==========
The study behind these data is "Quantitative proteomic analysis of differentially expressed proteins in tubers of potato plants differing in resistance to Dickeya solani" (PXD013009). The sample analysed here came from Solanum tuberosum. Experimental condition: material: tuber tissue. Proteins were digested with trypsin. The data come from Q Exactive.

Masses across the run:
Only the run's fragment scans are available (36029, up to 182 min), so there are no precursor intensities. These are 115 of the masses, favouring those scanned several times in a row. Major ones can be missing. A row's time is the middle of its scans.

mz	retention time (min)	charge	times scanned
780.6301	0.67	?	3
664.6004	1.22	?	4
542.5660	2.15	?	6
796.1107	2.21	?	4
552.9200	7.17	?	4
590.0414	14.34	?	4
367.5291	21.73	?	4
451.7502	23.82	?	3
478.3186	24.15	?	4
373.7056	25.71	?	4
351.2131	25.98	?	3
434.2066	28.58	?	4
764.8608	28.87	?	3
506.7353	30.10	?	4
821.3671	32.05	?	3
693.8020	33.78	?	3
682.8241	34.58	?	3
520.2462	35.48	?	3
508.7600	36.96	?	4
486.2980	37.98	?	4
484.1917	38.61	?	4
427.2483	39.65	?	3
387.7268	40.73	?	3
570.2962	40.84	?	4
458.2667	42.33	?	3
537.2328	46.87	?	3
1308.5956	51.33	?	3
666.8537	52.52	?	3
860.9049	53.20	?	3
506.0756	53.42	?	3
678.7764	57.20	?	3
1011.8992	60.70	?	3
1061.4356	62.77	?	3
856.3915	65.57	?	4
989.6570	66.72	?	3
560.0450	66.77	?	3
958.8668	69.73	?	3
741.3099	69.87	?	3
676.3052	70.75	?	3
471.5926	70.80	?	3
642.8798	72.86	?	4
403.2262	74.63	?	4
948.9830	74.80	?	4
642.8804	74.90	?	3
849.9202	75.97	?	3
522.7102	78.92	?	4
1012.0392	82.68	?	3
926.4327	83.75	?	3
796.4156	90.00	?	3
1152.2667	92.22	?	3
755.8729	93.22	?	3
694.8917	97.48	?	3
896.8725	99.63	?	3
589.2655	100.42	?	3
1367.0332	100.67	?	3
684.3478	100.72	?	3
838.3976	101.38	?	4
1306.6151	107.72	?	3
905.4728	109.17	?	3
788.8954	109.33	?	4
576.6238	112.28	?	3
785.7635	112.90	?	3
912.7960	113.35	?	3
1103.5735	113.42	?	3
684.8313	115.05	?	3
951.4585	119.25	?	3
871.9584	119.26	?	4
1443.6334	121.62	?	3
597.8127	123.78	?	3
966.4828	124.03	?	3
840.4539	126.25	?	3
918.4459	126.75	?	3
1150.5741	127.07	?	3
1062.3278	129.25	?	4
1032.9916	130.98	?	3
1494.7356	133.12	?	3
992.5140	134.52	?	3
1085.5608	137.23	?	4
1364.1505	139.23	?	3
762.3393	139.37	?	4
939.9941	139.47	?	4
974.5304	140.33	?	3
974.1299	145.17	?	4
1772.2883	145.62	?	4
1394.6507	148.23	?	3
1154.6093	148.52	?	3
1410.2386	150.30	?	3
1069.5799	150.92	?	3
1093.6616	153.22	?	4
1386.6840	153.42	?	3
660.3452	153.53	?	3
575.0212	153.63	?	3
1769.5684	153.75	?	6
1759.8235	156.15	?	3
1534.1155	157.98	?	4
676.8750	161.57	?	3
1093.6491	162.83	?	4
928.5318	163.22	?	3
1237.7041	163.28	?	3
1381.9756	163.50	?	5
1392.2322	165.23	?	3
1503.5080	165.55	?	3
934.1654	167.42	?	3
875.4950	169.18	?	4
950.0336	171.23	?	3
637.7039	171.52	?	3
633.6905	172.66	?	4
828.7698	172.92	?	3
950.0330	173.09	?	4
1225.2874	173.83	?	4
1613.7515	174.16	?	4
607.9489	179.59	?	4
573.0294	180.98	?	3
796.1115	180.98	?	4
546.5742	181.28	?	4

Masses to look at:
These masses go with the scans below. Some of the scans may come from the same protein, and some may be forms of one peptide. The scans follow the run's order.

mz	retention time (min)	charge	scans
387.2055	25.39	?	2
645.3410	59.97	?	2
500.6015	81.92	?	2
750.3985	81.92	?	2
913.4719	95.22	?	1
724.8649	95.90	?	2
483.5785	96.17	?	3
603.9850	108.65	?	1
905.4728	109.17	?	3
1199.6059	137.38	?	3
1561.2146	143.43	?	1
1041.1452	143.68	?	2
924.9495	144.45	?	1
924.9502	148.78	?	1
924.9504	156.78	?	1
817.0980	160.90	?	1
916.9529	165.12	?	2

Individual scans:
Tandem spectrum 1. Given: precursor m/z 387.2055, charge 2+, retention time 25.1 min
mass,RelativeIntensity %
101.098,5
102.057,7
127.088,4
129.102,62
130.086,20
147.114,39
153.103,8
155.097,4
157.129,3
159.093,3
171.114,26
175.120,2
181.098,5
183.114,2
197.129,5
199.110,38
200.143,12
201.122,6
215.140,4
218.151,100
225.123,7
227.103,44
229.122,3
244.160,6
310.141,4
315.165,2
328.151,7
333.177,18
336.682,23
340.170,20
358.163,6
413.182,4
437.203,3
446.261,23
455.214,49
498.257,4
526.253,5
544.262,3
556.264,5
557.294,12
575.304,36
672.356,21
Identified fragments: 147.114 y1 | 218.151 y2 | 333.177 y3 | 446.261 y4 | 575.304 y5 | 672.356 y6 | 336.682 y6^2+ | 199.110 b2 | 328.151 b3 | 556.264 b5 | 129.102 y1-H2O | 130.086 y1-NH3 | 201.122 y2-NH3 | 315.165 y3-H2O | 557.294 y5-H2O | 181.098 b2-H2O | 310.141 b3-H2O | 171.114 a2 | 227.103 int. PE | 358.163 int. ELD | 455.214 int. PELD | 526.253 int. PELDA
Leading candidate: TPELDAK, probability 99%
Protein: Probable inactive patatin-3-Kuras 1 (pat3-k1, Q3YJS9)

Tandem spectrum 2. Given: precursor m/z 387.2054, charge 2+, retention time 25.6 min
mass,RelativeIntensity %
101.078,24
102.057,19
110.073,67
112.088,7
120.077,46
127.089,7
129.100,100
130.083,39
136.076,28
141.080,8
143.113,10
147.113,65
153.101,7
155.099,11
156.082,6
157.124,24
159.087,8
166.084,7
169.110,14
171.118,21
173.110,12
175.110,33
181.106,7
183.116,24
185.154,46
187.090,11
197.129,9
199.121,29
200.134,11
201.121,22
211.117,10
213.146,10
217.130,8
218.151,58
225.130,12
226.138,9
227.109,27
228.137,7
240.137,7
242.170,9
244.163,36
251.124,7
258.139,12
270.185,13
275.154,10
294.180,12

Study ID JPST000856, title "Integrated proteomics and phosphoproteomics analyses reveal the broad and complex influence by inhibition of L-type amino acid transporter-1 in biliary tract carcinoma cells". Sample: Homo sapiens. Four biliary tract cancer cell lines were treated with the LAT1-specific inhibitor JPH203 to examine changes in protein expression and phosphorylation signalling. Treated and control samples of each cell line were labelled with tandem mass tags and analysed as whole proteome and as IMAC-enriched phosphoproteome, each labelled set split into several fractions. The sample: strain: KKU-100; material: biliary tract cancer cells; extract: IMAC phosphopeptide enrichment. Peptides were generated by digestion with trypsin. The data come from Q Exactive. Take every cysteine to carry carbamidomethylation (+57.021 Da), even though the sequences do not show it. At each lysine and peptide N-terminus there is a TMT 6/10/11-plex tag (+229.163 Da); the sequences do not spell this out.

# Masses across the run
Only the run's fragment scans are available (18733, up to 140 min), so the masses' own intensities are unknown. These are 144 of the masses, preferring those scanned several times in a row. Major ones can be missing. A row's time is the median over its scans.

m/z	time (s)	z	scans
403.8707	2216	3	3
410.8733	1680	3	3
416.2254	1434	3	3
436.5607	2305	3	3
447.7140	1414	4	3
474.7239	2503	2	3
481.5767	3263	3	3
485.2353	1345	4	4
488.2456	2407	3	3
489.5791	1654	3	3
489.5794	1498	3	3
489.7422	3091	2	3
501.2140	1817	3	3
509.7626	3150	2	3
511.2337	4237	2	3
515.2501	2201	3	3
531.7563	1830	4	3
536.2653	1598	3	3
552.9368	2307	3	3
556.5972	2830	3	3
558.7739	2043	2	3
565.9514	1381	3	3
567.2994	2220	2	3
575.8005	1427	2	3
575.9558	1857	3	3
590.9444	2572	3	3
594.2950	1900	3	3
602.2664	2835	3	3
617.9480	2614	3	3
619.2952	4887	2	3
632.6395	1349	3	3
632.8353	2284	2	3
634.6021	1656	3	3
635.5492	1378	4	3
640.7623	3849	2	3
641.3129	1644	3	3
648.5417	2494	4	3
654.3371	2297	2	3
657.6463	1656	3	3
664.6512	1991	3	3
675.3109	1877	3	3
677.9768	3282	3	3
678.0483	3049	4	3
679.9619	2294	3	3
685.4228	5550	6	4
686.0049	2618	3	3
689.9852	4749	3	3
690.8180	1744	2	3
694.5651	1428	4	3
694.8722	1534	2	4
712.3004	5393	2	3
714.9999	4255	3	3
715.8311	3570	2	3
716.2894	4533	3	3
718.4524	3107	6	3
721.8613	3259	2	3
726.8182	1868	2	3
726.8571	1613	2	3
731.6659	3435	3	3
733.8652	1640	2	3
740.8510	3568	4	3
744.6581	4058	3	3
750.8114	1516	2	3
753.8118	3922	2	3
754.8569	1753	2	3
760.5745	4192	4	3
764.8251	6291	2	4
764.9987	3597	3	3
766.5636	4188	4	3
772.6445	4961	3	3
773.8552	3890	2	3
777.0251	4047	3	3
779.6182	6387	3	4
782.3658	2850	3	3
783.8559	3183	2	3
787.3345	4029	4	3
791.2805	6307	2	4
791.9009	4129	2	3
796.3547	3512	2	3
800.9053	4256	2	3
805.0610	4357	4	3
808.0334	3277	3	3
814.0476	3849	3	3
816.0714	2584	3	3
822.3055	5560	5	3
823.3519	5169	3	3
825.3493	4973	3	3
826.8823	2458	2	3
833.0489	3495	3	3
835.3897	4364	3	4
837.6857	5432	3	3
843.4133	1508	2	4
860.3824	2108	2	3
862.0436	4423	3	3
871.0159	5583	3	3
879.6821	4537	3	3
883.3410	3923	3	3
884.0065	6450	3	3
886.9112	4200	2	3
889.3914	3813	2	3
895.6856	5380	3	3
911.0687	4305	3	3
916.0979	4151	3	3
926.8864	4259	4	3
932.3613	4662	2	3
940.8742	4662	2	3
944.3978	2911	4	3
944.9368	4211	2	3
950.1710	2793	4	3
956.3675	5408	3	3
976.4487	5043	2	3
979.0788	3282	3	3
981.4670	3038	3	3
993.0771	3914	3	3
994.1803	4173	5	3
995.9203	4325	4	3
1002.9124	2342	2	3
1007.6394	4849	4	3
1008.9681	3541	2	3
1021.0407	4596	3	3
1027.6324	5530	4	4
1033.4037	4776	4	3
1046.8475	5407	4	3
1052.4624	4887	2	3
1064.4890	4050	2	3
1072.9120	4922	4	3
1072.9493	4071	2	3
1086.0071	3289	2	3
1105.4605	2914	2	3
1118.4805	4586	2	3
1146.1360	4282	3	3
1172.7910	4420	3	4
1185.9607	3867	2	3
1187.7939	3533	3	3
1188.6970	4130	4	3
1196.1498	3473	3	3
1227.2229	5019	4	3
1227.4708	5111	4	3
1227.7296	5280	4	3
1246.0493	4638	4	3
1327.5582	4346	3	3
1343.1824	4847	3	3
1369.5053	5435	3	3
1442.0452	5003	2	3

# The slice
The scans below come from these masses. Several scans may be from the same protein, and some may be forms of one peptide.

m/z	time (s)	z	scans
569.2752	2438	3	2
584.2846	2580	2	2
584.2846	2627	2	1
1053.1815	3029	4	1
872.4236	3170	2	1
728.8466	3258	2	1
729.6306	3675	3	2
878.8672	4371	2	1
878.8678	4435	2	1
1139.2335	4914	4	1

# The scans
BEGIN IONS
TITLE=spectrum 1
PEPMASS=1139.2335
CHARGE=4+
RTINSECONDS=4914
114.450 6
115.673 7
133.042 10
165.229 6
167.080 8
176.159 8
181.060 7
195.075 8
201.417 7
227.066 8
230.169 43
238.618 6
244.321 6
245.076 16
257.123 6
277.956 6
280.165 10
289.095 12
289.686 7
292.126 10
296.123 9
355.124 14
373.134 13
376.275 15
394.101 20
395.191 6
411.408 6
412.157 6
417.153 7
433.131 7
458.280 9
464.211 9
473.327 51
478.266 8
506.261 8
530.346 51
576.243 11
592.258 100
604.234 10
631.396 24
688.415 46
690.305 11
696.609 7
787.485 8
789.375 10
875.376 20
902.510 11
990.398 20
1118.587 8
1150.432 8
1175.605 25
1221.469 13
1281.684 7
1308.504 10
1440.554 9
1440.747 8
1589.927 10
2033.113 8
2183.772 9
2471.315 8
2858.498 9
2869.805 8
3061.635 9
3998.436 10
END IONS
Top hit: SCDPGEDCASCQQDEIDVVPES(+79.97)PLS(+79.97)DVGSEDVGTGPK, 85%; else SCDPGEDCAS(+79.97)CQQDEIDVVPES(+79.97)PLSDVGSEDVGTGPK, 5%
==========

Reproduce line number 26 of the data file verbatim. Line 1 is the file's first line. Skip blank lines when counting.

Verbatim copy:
427.2483	39.65	?	3